Alzheimer’s disease is a devastating neurodegenerative disorder that primarily affects brain tissue, particularly areas crucial to memory. It remains a significant challenge for researchers to identify the exact triggers and cascade of effects responsible for the damage caused by Alzheimer’s. While previous studies have focused on the immune system’s role within or near the brain, little attention has been devoted to exploring potential differences in white blood cells throughout the rest of the body. However, a recent study conducted by researchers from Northwestern University in the US sheds light on an intriguing aspect of immune cell behavior in Alzheimer’s patients.

To investigate the potential involvement of peripheral immune cells in Alzheimer’s disease, neurologist David Gate and his team employed single-cell gene translation technology. They analyzed individual white cells taken from both healthy participants and individuals diagnosed with Alzheimer’s disease. The study revealed that every type of white cell in Alzheimer’s patients harbored epigenetic changes—alterations in DNA chemistry that can affect gene expression.

Researchers discovered that sections of DNA in peripheral immune cells from Alzheimer’s patients unwind in a specific manner, exposing genes with the potential to trigger a response within the brain. These changes in the DNA sequences allowed genes to be read more easily, potentially influencing the progression of Alzheimer’s disease. The study’s findings suggest that the peripheral immune response may have implications for Alzheimer’s disease risk.

In the study, researchers noticed distinct changes in various types of white blood cells in individuals with Alzheimer’s disease. Monocytes, which are large white cells, exhibited epigenetic changes that depended on their apolipoprotein E genotype—a combination of genes that affects an individual’s risk of developing Alzheimer’s. Another type of white blood cell, the CD8 T cell, also showed differences in individuals with Alzheimer’s. These T cells displayed key epigenetic changes that caused a membrane protein called CXC motif chemokine receptor 3 (CXCR3) to stand out more prominently. This protein plays a role in guiding the T cells to the brain.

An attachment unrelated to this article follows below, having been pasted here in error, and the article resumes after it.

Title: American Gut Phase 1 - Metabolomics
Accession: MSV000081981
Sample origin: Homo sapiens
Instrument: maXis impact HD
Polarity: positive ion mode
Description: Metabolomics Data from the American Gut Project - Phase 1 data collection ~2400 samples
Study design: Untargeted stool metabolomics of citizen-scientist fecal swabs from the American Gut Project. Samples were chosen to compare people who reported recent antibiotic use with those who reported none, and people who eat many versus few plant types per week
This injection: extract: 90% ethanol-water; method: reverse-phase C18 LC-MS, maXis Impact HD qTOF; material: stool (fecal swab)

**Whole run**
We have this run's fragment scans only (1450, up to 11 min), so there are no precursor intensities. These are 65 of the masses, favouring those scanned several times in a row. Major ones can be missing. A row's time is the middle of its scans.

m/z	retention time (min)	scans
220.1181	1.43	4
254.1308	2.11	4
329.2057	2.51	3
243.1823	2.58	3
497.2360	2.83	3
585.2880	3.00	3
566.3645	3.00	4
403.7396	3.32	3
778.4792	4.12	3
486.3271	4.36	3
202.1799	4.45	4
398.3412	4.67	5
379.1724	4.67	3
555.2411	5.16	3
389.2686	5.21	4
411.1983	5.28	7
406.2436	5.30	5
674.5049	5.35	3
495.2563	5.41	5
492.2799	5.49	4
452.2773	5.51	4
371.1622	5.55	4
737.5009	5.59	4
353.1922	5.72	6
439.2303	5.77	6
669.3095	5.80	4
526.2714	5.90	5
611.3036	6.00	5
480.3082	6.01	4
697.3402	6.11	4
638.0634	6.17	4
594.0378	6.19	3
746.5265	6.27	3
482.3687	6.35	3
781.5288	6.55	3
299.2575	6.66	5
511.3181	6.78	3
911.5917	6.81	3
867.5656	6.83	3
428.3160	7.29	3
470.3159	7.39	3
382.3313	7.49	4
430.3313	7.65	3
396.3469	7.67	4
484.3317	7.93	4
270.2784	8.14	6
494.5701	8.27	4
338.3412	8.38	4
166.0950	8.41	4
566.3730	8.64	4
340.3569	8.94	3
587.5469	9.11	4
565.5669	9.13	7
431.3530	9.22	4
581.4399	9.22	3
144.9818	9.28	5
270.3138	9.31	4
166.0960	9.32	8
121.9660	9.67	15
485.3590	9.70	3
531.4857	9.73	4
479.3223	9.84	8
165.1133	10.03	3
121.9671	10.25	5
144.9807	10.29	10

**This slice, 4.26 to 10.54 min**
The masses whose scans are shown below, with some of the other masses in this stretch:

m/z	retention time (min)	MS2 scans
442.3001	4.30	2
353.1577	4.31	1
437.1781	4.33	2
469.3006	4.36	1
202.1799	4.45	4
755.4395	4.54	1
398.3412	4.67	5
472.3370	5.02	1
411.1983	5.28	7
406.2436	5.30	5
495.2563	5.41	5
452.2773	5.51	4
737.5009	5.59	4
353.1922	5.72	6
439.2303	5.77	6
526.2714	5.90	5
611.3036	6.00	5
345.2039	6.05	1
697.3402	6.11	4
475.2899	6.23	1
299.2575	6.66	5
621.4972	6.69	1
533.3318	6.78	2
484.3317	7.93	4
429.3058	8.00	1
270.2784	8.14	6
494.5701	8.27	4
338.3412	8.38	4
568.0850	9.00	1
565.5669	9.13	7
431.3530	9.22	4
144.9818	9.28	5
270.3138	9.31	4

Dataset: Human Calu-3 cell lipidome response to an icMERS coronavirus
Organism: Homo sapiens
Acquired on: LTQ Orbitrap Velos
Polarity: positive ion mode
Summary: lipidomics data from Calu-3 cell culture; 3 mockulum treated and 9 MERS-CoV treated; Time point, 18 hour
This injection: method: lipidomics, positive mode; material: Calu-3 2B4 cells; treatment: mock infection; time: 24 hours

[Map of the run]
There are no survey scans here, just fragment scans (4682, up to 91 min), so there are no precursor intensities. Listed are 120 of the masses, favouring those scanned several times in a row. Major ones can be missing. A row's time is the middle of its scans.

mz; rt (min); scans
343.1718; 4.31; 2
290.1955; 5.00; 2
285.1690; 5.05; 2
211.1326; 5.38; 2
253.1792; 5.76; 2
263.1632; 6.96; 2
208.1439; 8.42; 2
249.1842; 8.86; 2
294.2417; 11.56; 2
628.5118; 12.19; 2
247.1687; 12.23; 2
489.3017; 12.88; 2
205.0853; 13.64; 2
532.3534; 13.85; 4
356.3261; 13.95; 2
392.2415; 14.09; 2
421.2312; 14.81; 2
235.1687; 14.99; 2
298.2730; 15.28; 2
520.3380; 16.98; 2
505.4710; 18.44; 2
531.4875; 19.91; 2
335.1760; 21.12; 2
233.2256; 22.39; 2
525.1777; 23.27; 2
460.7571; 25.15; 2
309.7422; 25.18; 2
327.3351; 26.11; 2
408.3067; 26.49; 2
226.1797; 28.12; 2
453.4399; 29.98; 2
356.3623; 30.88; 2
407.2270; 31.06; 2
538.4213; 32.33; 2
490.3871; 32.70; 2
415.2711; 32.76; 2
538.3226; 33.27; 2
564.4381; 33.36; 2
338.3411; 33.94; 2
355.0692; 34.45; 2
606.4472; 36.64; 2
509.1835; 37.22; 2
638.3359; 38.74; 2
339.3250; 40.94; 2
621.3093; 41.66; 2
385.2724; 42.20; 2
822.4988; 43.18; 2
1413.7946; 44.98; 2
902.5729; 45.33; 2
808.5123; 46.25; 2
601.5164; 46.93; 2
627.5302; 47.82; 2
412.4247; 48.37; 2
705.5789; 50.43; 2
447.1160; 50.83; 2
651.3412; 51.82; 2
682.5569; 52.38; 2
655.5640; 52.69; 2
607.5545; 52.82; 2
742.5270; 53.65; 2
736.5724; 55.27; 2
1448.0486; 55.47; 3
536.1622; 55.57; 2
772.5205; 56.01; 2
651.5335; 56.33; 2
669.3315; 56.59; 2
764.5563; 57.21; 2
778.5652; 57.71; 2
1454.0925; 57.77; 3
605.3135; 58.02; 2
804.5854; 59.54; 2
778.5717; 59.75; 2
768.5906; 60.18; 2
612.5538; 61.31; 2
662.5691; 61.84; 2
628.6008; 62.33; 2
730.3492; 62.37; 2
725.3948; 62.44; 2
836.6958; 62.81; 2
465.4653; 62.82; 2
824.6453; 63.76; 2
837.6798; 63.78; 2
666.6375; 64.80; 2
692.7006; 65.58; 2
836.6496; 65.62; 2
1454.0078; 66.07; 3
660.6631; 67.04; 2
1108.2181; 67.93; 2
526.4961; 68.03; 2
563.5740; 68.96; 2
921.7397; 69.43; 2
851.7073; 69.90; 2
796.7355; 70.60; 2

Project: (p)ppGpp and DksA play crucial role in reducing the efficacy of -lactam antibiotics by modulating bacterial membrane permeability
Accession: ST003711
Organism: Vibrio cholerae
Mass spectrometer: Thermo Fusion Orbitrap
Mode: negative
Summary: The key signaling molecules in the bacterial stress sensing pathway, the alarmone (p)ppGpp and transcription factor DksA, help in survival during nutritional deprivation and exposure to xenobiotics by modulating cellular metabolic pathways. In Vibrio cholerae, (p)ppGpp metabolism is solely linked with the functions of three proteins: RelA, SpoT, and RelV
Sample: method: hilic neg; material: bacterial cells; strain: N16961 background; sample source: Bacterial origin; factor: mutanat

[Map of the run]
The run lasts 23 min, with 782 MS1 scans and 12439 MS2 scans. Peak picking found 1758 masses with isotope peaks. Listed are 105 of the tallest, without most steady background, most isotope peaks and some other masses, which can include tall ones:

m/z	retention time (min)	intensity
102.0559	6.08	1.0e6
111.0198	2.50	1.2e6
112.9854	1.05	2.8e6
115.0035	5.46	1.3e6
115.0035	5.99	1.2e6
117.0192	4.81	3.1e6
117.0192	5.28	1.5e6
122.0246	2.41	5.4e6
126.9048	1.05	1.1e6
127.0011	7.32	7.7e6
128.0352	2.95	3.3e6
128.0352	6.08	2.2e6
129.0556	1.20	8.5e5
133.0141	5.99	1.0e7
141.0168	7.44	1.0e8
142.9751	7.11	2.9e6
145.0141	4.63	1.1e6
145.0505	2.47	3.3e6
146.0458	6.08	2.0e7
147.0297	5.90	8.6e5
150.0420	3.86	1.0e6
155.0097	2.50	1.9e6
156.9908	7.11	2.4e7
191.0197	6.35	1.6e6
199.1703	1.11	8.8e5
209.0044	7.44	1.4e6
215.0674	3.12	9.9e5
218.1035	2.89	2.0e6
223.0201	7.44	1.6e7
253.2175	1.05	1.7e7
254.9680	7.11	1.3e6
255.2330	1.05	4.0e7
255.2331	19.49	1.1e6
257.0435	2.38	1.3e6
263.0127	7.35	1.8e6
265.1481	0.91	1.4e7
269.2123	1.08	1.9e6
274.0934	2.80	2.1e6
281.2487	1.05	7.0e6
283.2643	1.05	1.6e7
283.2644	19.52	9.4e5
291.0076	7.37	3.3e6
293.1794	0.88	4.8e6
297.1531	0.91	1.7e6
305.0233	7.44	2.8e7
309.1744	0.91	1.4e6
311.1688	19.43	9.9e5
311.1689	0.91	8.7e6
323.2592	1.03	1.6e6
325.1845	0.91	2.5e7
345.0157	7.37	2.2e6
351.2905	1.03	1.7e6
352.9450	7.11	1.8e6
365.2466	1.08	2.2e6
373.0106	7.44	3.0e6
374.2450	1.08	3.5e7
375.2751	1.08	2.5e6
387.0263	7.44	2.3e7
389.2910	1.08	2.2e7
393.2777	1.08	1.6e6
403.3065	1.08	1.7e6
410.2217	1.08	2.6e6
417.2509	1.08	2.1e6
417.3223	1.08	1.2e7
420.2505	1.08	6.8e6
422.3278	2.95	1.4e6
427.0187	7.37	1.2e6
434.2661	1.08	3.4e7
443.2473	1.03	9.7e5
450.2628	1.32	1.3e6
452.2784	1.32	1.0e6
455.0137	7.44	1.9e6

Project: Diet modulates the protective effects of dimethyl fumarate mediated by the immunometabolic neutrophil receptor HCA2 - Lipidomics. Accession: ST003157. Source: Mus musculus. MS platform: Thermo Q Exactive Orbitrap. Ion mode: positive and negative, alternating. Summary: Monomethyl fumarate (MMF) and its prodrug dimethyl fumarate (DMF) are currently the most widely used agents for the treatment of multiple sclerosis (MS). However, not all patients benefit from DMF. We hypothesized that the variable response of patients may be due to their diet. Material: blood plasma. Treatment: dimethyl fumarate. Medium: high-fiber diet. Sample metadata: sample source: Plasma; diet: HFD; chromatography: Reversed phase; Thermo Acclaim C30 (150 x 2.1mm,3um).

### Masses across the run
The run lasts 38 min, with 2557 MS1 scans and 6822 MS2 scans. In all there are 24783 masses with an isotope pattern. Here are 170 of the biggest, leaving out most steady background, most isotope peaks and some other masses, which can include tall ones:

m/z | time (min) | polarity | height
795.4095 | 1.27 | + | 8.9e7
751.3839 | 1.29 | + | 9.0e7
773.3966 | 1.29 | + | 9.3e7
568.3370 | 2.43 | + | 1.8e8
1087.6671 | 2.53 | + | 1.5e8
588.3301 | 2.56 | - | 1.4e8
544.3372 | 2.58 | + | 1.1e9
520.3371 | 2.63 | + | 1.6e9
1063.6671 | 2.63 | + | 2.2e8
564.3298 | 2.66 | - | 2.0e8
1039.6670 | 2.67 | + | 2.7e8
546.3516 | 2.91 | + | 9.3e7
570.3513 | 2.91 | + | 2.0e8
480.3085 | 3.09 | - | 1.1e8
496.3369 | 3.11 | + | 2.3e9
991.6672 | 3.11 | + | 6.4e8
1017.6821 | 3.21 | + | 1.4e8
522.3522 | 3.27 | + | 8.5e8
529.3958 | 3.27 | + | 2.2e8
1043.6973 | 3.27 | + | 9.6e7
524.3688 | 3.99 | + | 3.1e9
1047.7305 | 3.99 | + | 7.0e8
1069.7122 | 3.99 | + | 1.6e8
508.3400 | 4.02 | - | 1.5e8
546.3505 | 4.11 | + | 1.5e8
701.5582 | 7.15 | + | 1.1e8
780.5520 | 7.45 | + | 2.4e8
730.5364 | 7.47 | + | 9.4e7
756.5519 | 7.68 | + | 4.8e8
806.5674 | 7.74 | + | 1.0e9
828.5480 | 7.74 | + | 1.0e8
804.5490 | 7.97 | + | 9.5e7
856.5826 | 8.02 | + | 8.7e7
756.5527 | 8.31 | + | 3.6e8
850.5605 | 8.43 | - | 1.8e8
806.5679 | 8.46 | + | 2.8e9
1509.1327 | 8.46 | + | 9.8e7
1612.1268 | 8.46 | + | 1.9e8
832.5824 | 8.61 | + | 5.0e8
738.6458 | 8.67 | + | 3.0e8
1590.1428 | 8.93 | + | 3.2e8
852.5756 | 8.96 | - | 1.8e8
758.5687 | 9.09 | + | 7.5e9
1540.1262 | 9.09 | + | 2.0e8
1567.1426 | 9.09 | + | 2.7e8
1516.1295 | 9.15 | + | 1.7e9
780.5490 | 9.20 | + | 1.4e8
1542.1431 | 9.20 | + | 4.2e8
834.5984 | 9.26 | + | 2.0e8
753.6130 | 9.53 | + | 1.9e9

The reason behind the specific functioning of T cells, particularly their attraction to the brain, remains unclear. However, researchers speculate that damaged brain tissue emits a signal that attracts T cells through the CXCR3 antenna. While T cells can be toxic to the brain, it is unclear whether they are attempting to repair the damage or contribute to further complications in Alzheimer’s disease.

Understanding the emergence and implications of these epigenetic changes is a topic for future research. However, the knowledge that such changes exist opens up new possibilities for deeper insights into the progression of Alzheimer’s disease. Additionally, this research could potentially identify new therapeutic targets for the development of treatments.

The study conducted by researchers from Northwestern University sheds light on the role of immune cells in Alzheimer’s disease. The findings indicate that peripheral immune cells in Alzheimer’s patients exhibit subtle changes to how their genes are read, suggesting a potential connection between the immune response and disease development. The different types of white blood cells found in Alzheimer’s patients show epigenetic changes that could influence the disease’s progression. Further research is necessary to fully understand the underlying mechanisms and therapeutic possibilities. However, these findings have promising implications for future advancements in the field of Alzheimer’s disease research.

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